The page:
Learning to Speak the Language of Computer Science
Cloud computing, technology stack, agile development, encryption. As a business leader, you’ve discussed projects and initiatives with your technology team using these computer science terms, but how many of these concepts do you fully grasp? What you don’t know may be hurting your organization—and your career.
In the article Why Your IT Project May Be Riskier Than You Think, Harvard Business Review reports that the largest global study ever conducted of IT change initiatives revealed some surprising figures: Of the 1,471 projects studied, one in six had an average cost overrun of 200 percent and a schedule overrun of almost 70 percent.
Although many companies suffer unnecessary losses because management lacks sufficient technical knowledge, there are simple ways to mitigate such loss.
Opening Dialogue with Your Technology Team
You don’t need to learn computer science from the ground up—that’s why you have programmers and engineers. But as a manager, you need to understand the technology that underlies much of your organization’s operations, and a large part of bridging the gap is learning to speak the language.
Learning how to communicate in computer science terms might sound daunting. But like learning any foreign language, it simply takes time and practice. Here are some tips for improving your IT fluency.
1. Recognize That You Don't Know Everything (and That's Okay).
As a manager, it can be difficult to admit when you have a knowledge gap. But the sooner you can acknowledge those gaps, the sooner you can bridge them. Try asking yourself some of these questions:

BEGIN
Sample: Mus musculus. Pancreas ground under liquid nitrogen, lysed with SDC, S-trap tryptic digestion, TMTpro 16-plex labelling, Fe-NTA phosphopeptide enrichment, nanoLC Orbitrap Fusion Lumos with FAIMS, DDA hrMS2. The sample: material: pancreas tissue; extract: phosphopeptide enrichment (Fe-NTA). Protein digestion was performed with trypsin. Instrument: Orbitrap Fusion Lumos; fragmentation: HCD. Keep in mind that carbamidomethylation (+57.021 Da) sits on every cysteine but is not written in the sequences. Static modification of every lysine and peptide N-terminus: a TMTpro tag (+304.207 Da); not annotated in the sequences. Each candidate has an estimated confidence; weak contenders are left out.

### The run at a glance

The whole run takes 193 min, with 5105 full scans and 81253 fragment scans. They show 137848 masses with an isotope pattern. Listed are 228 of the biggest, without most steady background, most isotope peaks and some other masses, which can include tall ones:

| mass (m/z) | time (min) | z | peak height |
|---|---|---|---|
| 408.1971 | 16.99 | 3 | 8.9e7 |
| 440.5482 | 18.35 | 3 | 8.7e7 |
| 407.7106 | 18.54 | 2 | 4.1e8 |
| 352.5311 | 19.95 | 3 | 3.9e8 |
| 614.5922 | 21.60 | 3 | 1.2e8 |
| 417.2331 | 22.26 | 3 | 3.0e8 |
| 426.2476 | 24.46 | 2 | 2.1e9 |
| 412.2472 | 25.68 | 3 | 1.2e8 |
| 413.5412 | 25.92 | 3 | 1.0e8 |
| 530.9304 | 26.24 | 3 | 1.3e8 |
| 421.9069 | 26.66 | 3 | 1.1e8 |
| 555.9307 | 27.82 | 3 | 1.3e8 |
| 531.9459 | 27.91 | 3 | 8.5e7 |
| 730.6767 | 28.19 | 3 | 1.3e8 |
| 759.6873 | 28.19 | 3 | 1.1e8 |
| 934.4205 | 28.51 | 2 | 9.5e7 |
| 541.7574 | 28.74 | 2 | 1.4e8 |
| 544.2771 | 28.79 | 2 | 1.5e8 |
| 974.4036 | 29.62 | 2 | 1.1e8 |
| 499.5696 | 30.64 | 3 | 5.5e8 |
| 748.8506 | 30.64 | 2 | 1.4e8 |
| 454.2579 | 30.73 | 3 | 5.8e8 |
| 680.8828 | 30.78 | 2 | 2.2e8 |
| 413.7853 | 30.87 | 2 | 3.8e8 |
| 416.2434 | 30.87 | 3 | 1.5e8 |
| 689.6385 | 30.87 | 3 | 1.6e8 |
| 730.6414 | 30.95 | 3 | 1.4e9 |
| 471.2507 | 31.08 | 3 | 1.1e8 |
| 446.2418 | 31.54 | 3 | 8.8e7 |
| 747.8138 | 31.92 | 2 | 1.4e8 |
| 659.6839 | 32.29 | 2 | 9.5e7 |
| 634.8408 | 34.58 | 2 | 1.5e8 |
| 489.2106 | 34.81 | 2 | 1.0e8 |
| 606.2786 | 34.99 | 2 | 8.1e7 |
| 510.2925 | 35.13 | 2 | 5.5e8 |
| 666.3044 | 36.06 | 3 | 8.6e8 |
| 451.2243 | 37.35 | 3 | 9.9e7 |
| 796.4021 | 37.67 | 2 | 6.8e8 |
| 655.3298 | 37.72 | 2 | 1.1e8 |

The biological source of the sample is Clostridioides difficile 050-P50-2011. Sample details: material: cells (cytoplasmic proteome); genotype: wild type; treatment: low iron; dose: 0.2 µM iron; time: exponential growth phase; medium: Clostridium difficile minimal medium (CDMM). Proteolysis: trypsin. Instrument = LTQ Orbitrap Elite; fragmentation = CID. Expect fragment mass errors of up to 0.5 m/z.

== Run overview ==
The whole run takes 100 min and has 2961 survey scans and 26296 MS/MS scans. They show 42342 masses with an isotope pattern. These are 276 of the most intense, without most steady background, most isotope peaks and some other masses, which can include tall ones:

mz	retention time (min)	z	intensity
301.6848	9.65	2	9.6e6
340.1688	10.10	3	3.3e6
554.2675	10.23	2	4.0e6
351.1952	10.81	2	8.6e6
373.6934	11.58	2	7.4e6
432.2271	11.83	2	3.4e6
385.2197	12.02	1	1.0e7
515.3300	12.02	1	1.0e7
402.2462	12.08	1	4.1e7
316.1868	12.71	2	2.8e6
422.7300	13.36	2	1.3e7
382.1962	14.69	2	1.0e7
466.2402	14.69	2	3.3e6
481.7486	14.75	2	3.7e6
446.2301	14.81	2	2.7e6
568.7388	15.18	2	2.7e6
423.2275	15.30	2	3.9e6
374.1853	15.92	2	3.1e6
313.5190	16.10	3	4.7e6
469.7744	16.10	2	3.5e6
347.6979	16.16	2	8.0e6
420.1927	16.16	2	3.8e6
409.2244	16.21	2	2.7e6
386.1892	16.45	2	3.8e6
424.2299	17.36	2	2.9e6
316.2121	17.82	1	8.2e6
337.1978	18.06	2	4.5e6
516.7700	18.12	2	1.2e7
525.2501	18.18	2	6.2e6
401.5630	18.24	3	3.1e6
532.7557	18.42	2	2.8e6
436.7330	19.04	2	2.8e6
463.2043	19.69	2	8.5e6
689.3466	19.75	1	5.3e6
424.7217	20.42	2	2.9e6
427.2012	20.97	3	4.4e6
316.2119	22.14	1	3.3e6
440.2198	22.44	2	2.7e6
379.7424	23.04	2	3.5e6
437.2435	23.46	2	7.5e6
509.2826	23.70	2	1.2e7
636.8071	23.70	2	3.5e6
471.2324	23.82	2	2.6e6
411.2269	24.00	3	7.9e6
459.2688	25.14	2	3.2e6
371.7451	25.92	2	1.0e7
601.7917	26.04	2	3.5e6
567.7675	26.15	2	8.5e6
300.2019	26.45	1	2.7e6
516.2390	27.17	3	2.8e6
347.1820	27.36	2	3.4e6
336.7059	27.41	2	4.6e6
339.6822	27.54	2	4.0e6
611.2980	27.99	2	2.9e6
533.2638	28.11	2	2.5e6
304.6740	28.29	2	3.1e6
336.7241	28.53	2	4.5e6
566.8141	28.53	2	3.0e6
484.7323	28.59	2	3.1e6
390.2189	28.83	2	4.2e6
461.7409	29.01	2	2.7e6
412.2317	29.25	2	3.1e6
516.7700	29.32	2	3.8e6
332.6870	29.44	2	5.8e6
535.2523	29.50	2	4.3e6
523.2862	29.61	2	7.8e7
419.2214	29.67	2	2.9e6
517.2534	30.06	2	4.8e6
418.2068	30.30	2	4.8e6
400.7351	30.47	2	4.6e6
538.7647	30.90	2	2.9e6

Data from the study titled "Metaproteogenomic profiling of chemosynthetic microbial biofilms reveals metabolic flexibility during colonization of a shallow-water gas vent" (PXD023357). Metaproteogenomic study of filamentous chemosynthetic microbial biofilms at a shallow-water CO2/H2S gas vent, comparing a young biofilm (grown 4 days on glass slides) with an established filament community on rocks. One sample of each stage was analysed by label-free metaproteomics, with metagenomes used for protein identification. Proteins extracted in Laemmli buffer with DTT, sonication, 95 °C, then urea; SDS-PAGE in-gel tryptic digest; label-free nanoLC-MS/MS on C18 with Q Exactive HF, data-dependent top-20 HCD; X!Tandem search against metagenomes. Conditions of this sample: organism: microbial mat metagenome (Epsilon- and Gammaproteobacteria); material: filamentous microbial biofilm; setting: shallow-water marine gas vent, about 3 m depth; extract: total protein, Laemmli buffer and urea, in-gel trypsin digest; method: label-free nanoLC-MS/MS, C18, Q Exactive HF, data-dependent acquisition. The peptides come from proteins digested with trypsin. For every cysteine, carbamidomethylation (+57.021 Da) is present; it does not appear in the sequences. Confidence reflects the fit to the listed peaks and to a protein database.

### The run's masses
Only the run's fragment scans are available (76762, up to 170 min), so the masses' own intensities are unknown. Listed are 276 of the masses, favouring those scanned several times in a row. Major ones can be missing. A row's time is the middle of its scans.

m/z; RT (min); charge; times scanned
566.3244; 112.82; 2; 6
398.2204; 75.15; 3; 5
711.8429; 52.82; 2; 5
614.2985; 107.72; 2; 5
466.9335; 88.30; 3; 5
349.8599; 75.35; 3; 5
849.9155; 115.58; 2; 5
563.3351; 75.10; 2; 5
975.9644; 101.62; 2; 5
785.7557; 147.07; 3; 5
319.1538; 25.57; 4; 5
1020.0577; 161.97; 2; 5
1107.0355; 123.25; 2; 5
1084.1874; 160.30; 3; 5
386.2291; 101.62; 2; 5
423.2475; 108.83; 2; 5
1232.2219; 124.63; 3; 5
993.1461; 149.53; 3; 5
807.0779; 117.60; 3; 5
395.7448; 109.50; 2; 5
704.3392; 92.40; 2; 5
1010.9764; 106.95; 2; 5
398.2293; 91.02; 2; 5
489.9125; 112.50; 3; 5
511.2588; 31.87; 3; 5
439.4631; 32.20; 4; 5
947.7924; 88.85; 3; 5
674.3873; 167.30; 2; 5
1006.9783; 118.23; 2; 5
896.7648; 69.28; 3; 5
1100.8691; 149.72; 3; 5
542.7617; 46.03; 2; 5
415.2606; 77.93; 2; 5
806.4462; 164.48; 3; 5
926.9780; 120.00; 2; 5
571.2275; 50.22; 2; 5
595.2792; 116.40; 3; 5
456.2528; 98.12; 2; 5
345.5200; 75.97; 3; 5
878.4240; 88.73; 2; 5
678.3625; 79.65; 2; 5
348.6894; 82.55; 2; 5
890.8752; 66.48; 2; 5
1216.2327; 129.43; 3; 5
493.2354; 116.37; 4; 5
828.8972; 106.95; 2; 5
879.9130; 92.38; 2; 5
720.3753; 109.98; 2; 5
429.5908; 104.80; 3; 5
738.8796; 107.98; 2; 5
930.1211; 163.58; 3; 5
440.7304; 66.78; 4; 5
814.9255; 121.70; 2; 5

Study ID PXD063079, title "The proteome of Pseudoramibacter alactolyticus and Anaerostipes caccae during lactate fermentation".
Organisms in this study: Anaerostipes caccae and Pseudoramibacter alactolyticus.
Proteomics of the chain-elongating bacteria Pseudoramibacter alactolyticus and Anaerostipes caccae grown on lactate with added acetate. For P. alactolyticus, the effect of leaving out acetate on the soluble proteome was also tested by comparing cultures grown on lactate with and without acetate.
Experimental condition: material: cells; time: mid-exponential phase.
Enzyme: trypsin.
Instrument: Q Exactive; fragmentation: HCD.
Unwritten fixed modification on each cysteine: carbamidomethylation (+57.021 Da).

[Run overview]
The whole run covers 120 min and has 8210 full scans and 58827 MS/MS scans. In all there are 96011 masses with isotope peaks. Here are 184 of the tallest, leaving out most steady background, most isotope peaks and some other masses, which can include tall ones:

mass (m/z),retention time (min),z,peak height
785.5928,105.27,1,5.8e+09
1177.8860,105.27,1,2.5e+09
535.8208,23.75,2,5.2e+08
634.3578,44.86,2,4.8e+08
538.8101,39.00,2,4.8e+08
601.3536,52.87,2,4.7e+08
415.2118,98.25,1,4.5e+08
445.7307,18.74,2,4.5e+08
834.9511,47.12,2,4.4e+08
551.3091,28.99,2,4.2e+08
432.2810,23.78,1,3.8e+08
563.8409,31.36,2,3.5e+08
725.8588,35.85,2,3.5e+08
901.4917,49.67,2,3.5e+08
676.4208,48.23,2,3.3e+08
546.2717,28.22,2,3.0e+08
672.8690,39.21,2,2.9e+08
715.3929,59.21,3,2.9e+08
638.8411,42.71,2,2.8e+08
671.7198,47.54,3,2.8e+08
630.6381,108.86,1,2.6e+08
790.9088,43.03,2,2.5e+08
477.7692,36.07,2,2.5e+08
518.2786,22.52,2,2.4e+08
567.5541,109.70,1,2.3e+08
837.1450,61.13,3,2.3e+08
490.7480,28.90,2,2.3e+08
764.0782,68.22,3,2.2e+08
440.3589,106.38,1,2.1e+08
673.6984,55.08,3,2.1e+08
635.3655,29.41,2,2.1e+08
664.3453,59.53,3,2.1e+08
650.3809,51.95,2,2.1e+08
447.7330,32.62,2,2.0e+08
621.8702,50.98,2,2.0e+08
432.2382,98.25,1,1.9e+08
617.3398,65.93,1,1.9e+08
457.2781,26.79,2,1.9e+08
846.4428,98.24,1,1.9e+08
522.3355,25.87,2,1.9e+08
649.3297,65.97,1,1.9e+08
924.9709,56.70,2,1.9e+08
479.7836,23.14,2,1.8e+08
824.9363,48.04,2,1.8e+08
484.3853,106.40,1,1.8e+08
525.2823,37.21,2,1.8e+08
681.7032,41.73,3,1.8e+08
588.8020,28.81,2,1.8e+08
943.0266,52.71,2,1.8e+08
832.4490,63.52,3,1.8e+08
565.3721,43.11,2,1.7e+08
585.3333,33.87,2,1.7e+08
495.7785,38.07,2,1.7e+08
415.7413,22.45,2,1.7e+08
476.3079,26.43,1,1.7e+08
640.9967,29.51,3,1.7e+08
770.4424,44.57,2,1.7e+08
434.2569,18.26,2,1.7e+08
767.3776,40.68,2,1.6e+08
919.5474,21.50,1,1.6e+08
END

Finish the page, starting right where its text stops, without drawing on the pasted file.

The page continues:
- Which areas of my business does technology affect the most?
- Of the projects I manage, where would more technical knowledge better inform my decisions?
- Are there teams that I often struggle to communicate with?
The vocabulary of the tech world is vast and complex, and you’re never going to learn it all (nor do you need to). Use your answers to the above questions as guideposts so you can focus on what's most important for you to learn.
2. Ask for a Translation.
Conversations with your technology team can sometimes feel like a puzzle, leaving you searching for clues to help decode technical jargon.
Save yourself the trouble and simply ask your staff to translate concepts into common terms. You may fear derailing the meeting, but you’ll be better poised to contribute to the conversation and potentially avoid lost productivity due to miscommunication
3. Keep a Glossary of Technical Terms.
While it’s helpful to have your technology team offer translations, the effort to communicate shouldn’t lie entirely on their end. Meet them in the middle. As they define terms, take notes and practice using them in context. Once you start picking up the language, you can run meetings more efficiently—and take pride in your expanded vocabulary.
It may take some time before you’re speaking tech fluently, but each step toward better computer science comprehension will lead to clearer communication with your coders and confident decision-making that results in savings, a more productive workforce, and profit.